Car bombs ripped through busy streets and markets in Iraq on Monday, killing at least 60 people in predominantly Shi'ite areas in some of the deadliest violence since Sunni insurgents stepped up attacks this year.
The 17 blasts, which appeared to be coordinated, were concentrated on towns and cities in Iraq's mainly Shi'ite south, and districts of the capital where Shi'ites live.
Militant groups including al Qaeda have increased attacks in recent months in an insurgency against the Shi'ite-led government as a civil war in neighboring Syria heightens sectarian tensions.
The violence has raised fears of a return to full-blown intercommunal conflict in a country where ethnic Kurds, majority Shi'ites and Sunni Muslims have yet to find a stable way of sharing power.
In Baghdad's Shi'ite stronghold of Sadr city, police and witnesses said a minivan drew up to a group of men waiting by the side of the road for day work, and the driver told them to get in before detonating an explosive device in the vehicle.
"The driver asked laborers to get into the van, then he disappeared and minutes later the truck exploded, flinging the laborers' bodies back," said Yahya Ali, a worker who was standing nearby.
"Somebody tell me please why poor laborers are targeted? They want only to take food to their families!"
Monday's attacks underscore deteriorating security in Iraq, where nearly 4,000 people have been killed since the start of the year, said violence monitoring group Iraq Body Count. In July, more than 810 people were killed in militant attacks.
"I am deeply concerned about the heightened level of violence which carries the danger that the country falls back into sectarian strife," said acting United Nations envoy to Iraq, Gyorgy Busztin.
"Iraq is bleeding from random violence, which sadly reached record heights during the holy month of Ramadan."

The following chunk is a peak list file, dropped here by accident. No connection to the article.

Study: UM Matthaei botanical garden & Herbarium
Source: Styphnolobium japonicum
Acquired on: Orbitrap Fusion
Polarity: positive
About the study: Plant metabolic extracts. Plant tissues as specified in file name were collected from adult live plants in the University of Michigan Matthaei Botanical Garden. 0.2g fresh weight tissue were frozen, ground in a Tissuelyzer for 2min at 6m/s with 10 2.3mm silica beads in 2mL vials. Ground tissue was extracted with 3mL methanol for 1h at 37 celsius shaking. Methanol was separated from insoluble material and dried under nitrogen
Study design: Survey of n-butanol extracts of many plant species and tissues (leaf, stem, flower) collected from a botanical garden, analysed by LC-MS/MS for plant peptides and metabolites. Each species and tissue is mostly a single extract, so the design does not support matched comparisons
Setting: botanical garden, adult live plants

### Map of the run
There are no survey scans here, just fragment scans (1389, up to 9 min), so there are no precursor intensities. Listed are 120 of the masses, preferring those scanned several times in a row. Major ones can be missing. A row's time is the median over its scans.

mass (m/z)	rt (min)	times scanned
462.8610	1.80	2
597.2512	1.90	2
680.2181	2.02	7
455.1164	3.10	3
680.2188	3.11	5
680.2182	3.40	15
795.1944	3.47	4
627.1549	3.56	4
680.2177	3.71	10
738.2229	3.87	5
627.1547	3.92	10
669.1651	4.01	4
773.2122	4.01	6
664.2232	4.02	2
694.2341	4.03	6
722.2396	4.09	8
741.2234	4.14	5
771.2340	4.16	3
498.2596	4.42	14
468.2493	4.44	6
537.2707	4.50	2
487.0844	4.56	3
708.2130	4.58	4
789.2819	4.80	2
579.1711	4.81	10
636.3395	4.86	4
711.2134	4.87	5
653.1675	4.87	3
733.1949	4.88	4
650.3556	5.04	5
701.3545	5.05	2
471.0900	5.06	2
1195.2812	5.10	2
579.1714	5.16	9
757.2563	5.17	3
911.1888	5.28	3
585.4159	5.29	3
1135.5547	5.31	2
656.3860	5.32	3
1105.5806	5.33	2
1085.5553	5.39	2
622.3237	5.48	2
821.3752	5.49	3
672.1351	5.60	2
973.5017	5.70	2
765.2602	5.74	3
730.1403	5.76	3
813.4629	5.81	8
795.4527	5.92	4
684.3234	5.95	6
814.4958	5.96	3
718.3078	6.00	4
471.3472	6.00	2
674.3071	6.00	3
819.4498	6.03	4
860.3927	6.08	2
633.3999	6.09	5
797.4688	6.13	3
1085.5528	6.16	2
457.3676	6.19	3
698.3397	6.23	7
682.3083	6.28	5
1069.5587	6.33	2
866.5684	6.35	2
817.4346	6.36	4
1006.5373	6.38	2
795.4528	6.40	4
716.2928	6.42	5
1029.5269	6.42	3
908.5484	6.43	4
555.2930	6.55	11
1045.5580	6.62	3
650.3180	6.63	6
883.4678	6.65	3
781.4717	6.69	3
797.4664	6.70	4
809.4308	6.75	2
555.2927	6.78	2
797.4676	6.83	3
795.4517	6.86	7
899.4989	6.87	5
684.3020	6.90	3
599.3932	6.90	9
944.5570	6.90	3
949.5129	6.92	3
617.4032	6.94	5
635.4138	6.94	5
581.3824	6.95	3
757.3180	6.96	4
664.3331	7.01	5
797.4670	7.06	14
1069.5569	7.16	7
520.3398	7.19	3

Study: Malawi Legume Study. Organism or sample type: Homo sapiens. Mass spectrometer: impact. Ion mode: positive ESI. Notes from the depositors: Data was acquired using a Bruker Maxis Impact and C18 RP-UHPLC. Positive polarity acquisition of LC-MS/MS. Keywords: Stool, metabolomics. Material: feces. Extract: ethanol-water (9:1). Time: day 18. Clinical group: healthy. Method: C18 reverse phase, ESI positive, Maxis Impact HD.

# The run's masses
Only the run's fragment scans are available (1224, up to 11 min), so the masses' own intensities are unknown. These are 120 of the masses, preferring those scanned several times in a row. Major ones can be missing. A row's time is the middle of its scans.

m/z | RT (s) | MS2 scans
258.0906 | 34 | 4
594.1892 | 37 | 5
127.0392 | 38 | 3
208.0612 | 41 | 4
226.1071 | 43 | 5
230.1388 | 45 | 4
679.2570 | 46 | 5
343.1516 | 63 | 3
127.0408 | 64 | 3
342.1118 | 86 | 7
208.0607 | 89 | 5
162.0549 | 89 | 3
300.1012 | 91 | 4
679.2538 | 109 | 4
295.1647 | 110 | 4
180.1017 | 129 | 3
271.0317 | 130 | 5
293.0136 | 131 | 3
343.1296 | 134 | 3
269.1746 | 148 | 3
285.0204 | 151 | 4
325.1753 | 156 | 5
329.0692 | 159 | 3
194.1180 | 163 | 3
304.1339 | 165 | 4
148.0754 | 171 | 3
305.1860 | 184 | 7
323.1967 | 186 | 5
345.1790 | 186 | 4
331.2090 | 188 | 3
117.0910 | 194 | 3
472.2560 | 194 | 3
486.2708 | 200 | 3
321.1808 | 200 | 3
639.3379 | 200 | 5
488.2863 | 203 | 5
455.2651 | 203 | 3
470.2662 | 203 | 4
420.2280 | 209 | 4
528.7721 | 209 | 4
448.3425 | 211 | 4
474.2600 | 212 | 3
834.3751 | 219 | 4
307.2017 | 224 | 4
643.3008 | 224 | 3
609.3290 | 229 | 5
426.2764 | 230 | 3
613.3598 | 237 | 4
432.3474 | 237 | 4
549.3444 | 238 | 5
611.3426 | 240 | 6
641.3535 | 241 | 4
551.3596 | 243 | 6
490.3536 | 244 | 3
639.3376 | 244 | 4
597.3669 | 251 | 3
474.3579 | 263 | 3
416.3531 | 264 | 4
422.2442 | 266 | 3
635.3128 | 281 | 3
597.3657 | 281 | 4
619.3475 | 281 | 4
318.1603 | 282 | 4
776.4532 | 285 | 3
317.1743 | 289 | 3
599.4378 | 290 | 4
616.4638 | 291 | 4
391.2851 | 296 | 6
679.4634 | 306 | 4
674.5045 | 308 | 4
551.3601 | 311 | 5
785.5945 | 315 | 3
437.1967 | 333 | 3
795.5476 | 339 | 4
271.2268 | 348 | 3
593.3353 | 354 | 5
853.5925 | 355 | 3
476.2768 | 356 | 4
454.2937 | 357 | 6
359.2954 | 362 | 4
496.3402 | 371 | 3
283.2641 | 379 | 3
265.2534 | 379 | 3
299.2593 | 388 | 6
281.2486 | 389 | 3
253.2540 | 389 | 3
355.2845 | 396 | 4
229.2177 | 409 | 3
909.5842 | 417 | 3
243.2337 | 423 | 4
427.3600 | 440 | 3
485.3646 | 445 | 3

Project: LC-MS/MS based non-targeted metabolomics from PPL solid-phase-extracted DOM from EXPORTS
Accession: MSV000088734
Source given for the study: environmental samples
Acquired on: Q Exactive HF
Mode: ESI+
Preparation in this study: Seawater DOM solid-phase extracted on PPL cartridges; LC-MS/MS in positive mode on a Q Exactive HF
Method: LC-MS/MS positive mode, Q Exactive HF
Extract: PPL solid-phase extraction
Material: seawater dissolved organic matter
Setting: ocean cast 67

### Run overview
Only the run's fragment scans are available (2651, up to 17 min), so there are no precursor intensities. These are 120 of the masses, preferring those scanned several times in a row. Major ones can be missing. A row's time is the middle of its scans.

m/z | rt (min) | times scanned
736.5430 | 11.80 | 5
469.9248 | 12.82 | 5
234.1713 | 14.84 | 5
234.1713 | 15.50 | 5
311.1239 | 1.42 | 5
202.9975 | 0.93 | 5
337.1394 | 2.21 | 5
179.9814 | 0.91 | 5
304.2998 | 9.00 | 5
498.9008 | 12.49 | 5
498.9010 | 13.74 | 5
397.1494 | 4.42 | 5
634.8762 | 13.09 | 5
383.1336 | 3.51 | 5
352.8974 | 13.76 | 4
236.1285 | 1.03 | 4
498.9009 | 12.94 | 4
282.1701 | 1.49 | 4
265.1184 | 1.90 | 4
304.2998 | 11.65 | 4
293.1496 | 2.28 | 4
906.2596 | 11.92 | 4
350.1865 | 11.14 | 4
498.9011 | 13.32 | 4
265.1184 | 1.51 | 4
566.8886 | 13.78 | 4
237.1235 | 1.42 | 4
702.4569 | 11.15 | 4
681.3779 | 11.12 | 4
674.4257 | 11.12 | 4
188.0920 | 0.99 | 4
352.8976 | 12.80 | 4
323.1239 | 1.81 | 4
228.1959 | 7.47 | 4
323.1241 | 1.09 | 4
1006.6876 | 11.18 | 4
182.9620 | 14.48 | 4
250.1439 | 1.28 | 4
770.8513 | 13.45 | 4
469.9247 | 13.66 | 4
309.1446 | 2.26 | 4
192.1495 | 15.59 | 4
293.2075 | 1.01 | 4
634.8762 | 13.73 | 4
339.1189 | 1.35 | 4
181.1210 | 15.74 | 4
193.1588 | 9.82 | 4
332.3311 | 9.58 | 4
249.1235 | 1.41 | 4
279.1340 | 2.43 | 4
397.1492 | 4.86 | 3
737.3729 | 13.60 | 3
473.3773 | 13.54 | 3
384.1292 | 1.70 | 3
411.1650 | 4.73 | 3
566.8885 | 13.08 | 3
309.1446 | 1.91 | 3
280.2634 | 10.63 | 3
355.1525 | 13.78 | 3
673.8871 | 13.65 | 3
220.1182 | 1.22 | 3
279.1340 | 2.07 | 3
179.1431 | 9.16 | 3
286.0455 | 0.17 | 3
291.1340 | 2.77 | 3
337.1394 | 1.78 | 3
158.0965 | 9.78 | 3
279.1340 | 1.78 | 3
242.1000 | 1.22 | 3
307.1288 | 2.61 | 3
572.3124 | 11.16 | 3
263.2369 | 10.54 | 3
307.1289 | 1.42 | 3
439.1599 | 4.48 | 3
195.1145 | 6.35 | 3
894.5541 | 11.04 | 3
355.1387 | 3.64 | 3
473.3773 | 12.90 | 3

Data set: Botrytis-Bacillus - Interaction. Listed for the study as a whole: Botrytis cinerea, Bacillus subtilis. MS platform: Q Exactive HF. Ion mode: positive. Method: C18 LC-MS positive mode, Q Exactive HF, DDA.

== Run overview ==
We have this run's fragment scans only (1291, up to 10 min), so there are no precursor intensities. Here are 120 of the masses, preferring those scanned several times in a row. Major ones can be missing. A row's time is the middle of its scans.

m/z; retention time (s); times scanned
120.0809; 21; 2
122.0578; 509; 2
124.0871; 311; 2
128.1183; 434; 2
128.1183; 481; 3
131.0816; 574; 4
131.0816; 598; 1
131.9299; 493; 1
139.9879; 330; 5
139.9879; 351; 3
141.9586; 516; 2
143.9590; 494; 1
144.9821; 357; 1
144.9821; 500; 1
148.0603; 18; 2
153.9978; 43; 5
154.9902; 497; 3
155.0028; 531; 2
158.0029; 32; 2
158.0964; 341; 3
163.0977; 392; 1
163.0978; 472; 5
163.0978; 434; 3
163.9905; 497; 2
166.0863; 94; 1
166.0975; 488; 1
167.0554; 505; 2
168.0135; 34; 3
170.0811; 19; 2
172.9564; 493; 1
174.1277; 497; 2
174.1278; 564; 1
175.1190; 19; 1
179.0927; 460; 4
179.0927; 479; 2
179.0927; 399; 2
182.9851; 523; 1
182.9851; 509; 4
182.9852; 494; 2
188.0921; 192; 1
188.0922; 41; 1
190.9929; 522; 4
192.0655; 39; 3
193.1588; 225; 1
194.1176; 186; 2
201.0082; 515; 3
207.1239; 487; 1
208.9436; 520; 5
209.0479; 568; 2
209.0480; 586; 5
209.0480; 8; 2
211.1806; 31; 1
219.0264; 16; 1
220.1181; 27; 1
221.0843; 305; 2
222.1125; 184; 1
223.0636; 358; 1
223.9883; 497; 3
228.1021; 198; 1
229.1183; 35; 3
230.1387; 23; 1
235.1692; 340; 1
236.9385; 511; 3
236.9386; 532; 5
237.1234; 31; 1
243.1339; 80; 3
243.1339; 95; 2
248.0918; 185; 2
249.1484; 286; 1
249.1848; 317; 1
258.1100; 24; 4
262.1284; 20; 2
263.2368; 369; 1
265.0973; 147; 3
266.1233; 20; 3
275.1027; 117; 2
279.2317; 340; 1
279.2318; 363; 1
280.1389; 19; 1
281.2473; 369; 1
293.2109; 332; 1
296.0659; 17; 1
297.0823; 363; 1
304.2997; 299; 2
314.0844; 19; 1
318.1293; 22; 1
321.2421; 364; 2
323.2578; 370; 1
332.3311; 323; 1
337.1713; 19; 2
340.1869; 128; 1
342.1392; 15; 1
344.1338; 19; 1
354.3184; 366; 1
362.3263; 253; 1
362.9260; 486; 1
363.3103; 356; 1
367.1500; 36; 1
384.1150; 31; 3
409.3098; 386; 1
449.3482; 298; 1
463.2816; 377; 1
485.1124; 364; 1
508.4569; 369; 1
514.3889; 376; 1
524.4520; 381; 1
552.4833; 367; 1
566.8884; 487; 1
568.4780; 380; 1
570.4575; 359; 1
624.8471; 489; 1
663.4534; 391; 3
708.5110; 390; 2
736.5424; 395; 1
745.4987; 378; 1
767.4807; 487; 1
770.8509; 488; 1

At least 10 people were killed when two car bombs blew up near a bus station in the city of Kut, 150 km (95 miles) southeast of the capital, police said.
Four more were killed in a blast in the town of Mahmoudiya, about 30 km (20 miles) south of Baghdad, and two bombs in Samawa, further south, killed two.
The rest of the bombings took place across Baghdad, in the districts of Habibiya, Hurriya, Bayaa, Ur, Shurta, Kadhimiya, Risala, Tobchi and Abu Dsheer.
An assault on Abu Ghraib prison last week raised questions about the ability of Iraq's security services to combat al Qaeda, which has been regrouping and striking with a ferocity not seen in years.
"Today's attacks are closely linked with the Taji and Abu Ghraib prison breaks, which have encouraged terrorist groups to launch further attacks in areas of a specific sect to put more pressure on the government and undermine security force morale", Hakim Al-Zamili, a senior member of the security and defense committee in parliament, told Reuters.
Insurgents have been recruiting from the country's Sunni minority, which increasingly resents Shi'ite domination since the U.S.-led invasion toppled Saddam Hussein, a Sunni, in 2003.
The Syrian conflict has drawn Shi'ites and Sunnis from Iraq and beyond into battle against each other.
On Monday, a roadside bomb killed a senior police officer, his aide and two guards when it hit their convoy near Baiji, 180 km (112 miles) north of the capital, and five roadside bombs targeted a police patrol in Baghdad's Palestine Street.
Reporting by Kareem Raheem in Baghdad, Aref Mohammed in Basra, Jaafar al-Taie in Kut and Ahmed Rasheed in Baghdad; Writing by Isabel Coles; Editing by Elizabeth Piper